Absurd to say it, but Blindness is an allegory for not being able to see. For those of us looking on in horror at Trump’s election, and seeing the parallels between this modern era and that of the early twentieth century, the feeling that we seem to be among the few who can see the world as it is, is perfectly captured by this Nobel Prize winning novelist.

”Why did we become blind, I don’t know, perhaps one day we’ll find out, Do you want me to tell you what I think, Yes, do, I don’t think we did go blind, I think we are blind, Blind but seeing, Blind people who can see, but do not see.”

5. Fahrenheit 451, by Ray Bradbury

Given Trump’s aggressive disavowal of intellectualism and books, it seems pertinent that we include one of Bradbury’s most celebrated novels. This is the ultimate dystopia for literature lovers, describing a society where books are burned and intellectual thought illegal. The work tackles head on the nightmare world in which a free press and the dissemination of ideas is not possible. The message from the NITRB team here is clear: comrades! Collect all the books you own and don’t let anybody try to burn them!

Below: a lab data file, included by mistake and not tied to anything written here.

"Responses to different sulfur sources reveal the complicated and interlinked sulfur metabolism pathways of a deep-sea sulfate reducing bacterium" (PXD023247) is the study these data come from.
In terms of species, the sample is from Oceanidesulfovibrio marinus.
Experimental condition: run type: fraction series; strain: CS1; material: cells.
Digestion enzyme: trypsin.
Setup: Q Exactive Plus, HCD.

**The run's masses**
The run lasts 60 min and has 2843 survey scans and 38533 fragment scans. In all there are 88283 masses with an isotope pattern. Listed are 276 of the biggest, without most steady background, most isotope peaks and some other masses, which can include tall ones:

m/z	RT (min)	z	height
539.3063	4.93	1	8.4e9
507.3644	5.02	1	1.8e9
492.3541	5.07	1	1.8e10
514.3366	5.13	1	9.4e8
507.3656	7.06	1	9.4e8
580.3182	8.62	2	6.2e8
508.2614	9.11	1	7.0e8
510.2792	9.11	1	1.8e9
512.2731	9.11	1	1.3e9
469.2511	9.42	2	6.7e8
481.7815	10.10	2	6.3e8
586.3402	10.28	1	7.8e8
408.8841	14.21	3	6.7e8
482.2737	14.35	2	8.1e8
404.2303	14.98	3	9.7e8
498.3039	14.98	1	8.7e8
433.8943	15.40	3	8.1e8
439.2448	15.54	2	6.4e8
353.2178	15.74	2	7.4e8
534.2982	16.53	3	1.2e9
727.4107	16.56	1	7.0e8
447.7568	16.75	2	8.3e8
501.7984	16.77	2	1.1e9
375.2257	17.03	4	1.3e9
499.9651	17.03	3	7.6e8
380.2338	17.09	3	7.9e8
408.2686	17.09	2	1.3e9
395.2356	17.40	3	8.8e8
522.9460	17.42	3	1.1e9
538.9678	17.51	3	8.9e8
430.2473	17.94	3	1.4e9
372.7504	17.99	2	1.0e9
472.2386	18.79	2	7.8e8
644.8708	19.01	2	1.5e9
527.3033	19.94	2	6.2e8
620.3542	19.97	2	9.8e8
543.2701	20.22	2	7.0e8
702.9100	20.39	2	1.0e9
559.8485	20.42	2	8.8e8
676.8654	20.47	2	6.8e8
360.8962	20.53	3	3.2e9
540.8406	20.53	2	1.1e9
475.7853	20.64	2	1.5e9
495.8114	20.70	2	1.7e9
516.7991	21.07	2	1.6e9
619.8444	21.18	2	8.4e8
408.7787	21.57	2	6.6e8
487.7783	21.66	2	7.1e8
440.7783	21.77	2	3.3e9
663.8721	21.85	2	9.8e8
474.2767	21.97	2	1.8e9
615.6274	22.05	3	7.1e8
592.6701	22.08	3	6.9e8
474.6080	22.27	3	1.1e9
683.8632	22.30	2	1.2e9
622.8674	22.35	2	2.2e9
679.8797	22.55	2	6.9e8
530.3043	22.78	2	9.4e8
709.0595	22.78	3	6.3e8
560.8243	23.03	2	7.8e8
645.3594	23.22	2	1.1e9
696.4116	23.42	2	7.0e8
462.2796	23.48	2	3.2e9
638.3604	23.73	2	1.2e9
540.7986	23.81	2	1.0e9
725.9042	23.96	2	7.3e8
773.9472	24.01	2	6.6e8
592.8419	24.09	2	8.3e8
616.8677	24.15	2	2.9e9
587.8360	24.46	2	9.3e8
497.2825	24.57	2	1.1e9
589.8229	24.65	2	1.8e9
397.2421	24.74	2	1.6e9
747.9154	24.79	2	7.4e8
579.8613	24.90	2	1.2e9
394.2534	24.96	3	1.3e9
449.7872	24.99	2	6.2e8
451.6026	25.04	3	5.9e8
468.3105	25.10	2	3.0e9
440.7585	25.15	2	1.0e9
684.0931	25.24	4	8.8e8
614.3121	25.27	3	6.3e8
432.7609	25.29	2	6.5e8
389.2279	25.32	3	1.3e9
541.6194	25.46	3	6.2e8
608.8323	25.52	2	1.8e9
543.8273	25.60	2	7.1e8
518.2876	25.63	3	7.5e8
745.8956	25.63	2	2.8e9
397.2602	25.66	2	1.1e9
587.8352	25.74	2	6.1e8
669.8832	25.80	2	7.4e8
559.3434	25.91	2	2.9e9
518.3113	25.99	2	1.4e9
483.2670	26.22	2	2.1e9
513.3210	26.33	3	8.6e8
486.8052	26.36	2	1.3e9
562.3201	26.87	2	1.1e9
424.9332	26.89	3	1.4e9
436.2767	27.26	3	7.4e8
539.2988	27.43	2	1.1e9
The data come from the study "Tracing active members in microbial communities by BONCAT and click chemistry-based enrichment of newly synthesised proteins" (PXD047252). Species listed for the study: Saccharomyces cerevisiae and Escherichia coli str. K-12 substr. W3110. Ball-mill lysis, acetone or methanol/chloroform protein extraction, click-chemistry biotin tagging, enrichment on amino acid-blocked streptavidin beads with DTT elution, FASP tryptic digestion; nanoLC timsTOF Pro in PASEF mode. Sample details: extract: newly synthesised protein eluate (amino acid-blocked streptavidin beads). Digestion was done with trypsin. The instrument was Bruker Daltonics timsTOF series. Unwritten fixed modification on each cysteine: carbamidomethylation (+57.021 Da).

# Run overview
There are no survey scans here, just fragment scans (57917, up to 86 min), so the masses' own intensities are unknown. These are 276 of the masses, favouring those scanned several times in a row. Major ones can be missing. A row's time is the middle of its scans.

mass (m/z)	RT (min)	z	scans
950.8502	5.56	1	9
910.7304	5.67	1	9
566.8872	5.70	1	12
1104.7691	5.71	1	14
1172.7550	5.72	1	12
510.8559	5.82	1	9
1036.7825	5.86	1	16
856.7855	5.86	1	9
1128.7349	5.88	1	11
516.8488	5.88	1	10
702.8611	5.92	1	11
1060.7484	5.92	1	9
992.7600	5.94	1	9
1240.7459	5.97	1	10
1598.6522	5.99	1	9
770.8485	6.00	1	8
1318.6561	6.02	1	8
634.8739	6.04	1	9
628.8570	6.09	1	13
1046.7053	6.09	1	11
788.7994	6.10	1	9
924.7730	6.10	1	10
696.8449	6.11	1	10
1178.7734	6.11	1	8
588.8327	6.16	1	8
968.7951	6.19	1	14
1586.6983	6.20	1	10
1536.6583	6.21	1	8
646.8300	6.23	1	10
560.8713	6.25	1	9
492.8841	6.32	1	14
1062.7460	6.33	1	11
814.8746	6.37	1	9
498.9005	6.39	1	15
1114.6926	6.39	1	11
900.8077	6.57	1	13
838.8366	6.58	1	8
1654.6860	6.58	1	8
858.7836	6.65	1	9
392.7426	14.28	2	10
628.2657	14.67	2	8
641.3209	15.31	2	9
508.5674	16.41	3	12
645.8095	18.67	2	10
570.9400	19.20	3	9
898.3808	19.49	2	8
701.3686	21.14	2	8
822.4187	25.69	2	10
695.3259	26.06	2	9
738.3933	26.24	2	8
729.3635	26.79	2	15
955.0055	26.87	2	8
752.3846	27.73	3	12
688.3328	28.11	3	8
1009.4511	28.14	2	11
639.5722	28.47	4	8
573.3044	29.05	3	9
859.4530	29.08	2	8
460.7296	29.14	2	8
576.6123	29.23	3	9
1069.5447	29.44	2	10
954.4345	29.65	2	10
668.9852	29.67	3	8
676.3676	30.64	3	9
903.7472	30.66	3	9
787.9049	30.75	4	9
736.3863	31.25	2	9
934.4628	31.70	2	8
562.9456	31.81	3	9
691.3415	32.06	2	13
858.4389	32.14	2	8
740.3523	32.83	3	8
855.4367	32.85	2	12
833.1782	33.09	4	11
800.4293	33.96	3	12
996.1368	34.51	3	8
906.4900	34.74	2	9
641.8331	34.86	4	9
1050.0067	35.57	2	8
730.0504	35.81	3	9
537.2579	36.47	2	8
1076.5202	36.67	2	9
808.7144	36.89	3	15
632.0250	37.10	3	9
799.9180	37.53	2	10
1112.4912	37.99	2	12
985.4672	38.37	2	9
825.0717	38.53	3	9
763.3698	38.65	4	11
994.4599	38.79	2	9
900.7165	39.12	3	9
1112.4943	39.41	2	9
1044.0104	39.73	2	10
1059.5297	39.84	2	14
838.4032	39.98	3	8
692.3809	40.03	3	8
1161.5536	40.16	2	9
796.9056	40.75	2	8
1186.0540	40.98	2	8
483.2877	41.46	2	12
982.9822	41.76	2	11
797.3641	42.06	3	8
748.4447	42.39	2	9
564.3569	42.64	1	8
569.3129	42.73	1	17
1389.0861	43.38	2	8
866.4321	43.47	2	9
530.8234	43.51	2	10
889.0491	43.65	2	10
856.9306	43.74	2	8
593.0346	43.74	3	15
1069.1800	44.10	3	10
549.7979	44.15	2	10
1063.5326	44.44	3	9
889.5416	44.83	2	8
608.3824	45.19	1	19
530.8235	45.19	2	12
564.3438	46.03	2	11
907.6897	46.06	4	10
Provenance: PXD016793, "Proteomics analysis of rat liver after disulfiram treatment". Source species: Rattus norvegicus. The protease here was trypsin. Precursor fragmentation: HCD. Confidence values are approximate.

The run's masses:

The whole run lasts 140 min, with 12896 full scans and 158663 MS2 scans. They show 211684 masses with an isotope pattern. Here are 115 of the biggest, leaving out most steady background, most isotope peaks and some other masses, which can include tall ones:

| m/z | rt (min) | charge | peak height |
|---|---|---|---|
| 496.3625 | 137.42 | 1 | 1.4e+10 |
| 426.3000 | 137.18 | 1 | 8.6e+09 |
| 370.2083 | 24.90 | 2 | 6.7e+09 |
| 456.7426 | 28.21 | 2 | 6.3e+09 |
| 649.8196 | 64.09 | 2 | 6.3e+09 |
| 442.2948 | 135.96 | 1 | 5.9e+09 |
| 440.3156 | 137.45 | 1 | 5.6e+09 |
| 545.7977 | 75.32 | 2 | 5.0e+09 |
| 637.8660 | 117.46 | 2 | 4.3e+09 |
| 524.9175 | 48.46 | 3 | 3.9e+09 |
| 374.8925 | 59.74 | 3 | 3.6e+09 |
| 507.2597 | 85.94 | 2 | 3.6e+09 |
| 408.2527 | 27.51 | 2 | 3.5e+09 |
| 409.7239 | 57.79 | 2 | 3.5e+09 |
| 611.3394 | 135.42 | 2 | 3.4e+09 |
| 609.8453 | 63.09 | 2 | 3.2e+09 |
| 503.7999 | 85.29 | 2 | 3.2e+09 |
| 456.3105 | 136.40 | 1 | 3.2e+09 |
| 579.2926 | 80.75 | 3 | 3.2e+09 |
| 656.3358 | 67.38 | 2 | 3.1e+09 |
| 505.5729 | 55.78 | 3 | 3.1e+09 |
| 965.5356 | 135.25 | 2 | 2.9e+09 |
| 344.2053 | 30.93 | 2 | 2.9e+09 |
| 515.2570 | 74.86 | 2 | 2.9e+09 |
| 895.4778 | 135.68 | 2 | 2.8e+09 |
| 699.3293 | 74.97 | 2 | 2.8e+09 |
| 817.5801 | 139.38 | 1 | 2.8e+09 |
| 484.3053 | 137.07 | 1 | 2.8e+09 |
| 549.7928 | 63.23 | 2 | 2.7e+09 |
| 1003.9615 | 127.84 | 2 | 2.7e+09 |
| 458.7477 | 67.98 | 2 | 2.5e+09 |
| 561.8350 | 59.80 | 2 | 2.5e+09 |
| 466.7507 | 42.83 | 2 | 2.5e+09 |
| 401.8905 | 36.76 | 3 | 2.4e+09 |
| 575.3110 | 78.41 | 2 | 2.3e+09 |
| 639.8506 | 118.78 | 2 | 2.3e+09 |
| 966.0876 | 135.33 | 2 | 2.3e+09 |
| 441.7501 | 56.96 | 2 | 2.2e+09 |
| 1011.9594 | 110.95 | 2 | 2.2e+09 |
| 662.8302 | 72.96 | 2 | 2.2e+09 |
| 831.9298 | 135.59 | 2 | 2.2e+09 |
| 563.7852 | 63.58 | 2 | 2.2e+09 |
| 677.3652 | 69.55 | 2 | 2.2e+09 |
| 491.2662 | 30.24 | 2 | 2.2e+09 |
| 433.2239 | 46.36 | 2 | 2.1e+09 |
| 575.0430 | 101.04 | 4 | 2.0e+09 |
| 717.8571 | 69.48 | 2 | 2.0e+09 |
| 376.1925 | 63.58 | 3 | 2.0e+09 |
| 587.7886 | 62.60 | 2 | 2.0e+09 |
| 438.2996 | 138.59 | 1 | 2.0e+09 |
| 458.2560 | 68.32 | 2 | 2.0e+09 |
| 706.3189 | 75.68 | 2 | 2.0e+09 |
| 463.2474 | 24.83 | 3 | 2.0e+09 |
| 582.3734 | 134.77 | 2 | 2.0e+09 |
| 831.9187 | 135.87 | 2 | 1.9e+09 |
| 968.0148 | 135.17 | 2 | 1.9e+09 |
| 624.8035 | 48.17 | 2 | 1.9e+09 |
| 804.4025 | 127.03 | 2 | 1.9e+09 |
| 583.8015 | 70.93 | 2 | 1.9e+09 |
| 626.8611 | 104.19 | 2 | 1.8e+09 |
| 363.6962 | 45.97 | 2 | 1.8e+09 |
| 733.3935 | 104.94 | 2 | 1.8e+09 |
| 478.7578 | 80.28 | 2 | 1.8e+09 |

6. The Road, by Cormac McCarthy

One of the most concerning of Trump’s policies has been insistence on denying climate change, and his promise to reverse the various pieces of climate change legislation (however small they may have been) that have been passed by the US during Obama’s administration. He has also vowed to abandon the Paris Climate agreement, which is pretty terrifying, given the knowledge that our planet is spinning towards an inevitable future of warmer temperatures, which will have catastrophic consequences for human beings and the natural world.